The government cannot shove nationalism down people's throatsIf the KP Sharma Oli administration is really serious about celebrating the constitution, then it should have high regard for the rule of law and treat everyone equally.
Last week, Yogesh Bhattarai—the supposedly young and newly appointed tourism minister—directed the Pashupati Area Development Trust to play the national anthem before the evening rituals at the Pashupati Temple every day without fail. During the service known as Aarati, which is conducted on the bank of the Bagmati River on the temple's eastern side, a band sings hymns praising the lord. The chanting of Vedic mantras, the ringing of bells and the lighting of oil lamps—the experience is as good as indulging in a spiritual journey.
But as if playing the national anthem before Aarati was not enough, Gokul Banskota, the minister for communication and information technology who is known for belittling and taunting the media during the administration’s weekly press briefing and other public forums, has issued a decree to celebrate the upcoming Constitution Day with much fanfare. He has ordered all civil servants to attend the event organised to mark Constitution Day, and requested citizens to illuminate their homes for three days as a sign of celebration.
The two ministers and the government, by coming up with such ridiculous ideas, have shown that they do not understand that playing the national anthem at inappropriate places and forcing people to celebrate Constitution Day is shoving the idea of nationalism down people's throats. People in this country are patriotic and need not be overly demonstrative about it to prove so. What's more, nationalism and patriotism, though often used interchangeably, are two different things.
Simply put, patriotism means affection for one's country and willingness to defend it, while nationalism is a more extreme, unforgiving form of allegiance to one's country. It seems the government wants its citizens to demonstrate love and respect for the country. The feeling of patriotism must come naturally, it cannot be invoked. What’s more, some people will be unpatriotic for reasons of their own, and that should be allowed too. Because the government cannot control every mind and definitely cannot expect everybody to think in the same way. Ours is a democratic society, and the people in high and influential posts should accept and accommodate different views.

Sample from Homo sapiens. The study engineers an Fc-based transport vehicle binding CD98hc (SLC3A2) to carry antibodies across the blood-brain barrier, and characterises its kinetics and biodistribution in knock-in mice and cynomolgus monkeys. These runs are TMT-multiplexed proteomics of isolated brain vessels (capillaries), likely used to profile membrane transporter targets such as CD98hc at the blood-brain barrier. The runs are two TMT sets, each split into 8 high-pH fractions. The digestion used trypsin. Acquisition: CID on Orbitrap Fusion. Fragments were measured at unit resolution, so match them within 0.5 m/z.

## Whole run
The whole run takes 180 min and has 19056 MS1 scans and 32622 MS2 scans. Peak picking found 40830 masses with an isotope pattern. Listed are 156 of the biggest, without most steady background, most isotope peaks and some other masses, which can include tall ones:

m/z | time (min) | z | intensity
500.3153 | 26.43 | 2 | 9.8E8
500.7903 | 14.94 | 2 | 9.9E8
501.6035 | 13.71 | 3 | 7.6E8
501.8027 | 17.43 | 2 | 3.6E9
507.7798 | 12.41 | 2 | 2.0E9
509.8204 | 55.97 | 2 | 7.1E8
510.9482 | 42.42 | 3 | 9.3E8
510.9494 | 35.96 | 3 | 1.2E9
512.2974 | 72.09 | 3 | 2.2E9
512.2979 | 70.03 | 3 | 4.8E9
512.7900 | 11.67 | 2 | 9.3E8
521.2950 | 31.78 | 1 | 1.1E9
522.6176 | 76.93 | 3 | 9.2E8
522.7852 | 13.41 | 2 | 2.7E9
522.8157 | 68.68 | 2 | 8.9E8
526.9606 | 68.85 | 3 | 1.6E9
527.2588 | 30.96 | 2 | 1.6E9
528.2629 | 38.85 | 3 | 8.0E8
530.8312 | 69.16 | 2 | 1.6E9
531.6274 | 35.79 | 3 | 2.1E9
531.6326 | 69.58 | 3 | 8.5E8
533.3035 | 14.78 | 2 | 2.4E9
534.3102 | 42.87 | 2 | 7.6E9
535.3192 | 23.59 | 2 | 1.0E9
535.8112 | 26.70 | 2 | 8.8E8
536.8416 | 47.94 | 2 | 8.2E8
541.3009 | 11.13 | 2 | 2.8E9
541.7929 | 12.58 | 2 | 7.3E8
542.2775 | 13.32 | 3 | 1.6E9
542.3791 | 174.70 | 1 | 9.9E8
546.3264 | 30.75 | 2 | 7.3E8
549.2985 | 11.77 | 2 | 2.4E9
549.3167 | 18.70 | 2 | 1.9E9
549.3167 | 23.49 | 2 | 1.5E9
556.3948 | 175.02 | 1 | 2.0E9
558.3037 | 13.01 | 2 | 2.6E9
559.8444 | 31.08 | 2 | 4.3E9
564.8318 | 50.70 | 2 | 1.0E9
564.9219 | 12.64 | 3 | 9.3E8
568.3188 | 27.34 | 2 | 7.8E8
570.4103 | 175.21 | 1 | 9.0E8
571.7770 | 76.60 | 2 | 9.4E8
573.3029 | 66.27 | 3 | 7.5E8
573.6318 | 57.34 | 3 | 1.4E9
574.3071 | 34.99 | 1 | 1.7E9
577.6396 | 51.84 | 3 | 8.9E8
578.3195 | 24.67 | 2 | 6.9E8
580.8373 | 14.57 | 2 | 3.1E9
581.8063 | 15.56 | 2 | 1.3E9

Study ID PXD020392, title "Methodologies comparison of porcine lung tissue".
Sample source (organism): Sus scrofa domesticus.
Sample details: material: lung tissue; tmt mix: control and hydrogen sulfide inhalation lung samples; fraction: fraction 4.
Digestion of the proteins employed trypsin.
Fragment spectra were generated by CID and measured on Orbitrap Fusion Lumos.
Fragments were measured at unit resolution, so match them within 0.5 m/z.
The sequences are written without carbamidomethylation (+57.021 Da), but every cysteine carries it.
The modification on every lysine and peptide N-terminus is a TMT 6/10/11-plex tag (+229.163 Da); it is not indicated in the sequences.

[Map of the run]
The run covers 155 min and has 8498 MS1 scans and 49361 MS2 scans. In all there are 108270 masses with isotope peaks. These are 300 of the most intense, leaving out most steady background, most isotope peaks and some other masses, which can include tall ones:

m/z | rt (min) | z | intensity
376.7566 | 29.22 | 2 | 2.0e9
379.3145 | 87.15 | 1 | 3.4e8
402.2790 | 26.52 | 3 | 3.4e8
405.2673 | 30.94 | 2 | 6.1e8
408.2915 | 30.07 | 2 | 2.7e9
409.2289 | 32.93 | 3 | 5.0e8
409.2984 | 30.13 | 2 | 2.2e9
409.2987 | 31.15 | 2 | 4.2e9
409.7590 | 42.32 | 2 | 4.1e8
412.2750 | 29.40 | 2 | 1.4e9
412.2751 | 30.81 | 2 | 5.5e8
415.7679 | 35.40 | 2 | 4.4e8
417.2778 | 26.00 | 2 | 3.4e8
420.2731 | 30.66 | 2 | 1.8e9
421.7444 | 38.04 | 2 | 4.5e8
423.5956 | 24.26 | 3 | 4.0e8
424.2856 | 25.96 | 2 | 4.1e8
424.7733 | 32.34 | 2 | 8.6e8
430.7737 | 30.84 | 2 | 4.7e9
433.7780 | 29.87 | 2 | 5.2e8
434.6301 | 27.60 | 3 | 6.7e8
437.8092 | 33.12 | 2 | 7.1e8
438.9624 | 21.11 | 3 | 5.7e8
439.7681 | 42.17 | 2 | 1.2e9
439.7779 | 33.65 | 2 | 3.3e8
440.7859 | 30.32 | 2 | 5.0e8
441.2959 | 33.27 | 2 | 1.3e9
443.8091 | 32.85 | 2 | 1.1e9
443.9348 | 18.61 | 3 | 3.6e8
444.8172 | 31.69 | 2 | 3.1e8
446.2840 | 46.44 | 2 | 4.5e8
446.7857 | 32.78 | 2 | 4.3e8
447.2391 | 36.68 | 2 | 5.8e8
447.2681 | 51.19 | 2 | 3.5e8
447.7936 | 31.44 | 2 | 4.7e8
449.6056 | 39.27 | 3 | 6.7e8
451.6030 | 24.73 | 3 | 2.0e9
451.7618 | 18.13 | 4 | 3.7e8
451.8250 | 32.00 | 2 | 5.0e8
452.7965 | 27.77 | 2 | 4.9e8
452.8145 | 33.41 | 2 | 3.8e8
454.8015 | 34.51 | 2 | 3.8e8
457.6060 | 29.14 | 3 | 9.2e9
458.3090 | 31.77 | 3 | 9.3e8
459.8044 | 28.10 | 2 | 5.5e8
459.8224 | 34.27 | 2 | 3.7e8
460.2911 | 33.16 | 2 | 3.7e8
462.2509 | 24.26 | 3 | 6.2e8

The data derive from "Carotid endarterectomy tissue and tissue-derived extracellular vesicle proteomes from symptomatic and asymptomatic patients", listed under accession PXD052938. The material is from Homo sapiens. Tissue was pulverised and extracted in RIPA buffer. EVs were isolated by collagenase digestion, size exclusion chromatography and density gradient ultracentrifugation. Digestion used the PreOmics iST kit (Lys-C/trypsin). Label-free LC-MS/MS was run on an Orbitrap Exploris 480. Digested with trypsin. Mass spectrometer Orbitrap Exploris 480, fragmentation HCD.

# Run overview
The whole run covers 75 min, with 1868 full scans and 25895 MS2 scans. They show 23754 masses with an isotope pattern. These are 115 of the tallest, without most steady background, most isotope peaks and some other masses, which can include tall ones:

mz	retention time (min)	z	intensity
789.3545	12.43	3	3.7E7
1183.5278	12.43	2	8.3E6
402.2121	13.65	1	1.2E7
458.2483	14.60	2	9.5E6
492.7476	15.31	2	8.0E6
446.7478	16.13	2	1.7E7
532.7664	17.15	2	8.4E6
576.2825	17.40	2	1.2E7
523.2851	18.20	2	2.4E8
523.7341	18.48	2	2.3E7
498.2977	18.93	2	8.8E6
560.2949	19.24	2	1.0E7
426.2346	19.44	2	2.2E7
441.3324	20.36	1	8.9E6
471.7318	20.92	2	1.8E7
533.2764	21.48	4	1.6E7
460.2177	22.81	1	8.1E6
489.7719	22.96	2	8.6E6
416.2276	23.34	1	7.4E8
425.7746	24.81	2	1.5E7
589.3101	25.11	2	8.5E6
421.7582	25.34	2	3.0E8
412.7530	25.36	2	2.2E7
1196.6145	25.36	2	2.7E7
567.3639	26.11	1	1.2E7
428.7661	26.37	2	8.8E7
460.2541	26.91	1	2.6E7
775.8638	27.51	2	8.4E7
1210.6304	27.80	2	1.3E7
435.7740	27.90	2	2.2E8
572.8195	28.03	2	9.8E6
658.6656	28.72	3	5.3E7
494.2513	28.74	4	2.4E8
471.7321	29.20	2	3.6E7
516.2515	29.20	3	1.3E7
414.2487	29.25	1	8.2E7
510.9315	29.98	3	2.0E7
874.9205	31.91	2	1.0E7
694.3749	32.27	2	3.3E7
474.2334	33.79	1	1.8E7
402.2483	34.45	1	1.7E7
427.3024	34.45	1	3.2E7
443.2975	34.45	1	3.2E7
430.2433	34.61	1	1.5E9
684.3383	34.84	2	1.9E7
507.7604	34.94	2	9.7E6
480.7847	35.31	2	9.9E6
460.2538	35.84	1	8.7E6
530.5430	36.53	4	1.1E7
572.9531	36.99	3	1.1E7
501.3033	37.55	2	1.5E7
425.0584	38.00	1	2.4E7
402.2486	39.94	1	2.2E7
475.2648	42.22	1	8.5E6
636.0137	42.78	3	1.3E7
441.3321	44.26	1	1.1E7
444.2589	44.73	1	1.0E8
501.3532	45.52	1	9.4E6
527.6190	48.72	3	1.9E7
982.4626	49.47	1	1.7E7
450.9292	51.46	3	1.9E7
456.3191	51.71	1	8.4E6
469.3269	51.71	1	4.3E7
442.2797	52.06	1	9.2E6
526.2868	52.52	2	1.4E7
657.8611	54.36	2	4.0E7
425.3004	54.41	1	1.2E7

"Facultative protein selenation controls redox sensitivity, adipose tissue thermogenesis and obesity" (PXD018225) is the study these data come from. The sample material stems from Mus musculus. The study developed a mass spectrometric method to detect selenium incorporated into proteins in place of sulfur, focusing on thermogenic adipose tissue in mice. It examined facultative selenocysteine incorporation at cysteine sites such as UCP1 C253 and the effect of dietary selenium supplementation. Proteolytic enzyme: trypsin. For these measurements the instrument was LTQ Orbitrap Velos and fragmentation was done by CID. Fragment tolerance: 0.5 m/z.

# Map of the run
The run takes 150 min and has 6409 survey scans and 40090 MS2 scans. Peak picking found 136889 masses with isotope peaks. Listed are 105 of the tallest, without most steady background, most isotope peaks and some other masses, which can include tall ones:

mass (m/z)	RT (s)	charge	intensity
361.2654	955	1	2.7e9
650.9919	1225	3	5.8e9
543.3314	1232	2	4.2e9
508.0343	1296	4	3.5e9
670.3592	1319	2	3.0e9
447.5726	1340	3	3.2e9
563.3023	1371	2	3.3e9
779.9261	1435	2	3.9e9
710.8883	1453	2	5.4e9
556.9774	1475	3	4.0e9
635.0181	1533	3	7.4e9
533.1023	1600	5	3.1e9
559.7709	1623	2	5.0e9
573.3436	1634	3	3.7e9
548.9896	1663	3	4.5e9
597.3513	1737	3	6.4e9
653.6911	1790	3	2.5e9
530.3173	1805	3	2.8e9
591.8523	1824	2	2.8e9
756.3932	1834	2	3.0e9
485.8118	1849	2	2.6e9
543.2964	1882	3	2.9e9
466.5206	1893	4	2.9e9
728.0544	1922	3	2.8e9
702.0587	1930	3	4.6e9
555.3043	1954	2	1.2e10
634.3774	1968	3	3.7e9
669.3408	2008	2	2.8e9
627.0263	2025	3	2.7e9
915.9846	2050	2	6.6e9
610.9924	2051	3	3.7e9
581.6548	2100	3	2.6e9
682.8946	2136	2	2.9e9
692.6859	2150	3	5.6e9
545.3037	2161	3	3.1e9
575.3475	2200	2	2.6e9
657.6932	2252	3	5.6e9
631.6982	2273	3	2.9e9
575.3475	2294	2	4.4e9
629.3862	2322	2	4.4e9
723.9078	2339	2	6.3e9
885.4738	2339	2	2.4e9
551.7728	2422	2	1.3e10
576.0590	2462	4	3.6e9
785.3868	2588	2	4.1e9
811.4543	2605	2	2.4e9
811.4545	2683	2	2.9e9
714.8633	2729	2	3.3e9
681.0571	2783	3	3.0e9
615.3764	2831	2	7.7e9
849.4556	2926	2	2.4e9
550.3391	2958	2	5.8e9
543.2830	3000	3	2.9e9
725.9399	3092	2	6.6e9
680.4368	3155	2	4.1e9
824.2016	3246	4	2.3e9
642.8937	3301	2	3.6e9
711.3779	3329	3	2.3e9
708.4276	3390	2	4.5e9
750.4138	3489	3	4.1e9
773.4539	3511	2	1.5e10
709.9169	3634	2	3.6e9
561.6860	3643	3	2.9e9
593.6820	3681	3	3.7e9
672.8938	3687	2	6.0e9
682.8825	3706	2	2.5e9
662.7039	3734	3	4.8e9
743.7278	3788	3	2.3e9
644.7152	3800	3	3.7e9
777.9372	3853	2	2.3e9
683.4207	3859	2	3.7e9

In trying to invoke love for the country in its people, the government is taking a leaf out of India's book where people are required to stand up for the national anthem before the movie starts at cinema halls. Anyone who refuses to do so is branded anti-national—a term that the Bharatiya Janata Party government uses to define those who oppose the government’s actions and policies.
If the government is really serious about celebrating the constitution, then it should have high regard for the rule of law and treat everyone equally. Instead of putting the onus only on the citizen and resorting to riding roughshod over procedure, the government should focus on doing its job properly—like formulating the required laws, deliberating them in Parliament, and showing a healthy appetite for dissent. Doing so would be a better way to pay tribute to the constitution or national anthem than forcing people to do things they would not want to do.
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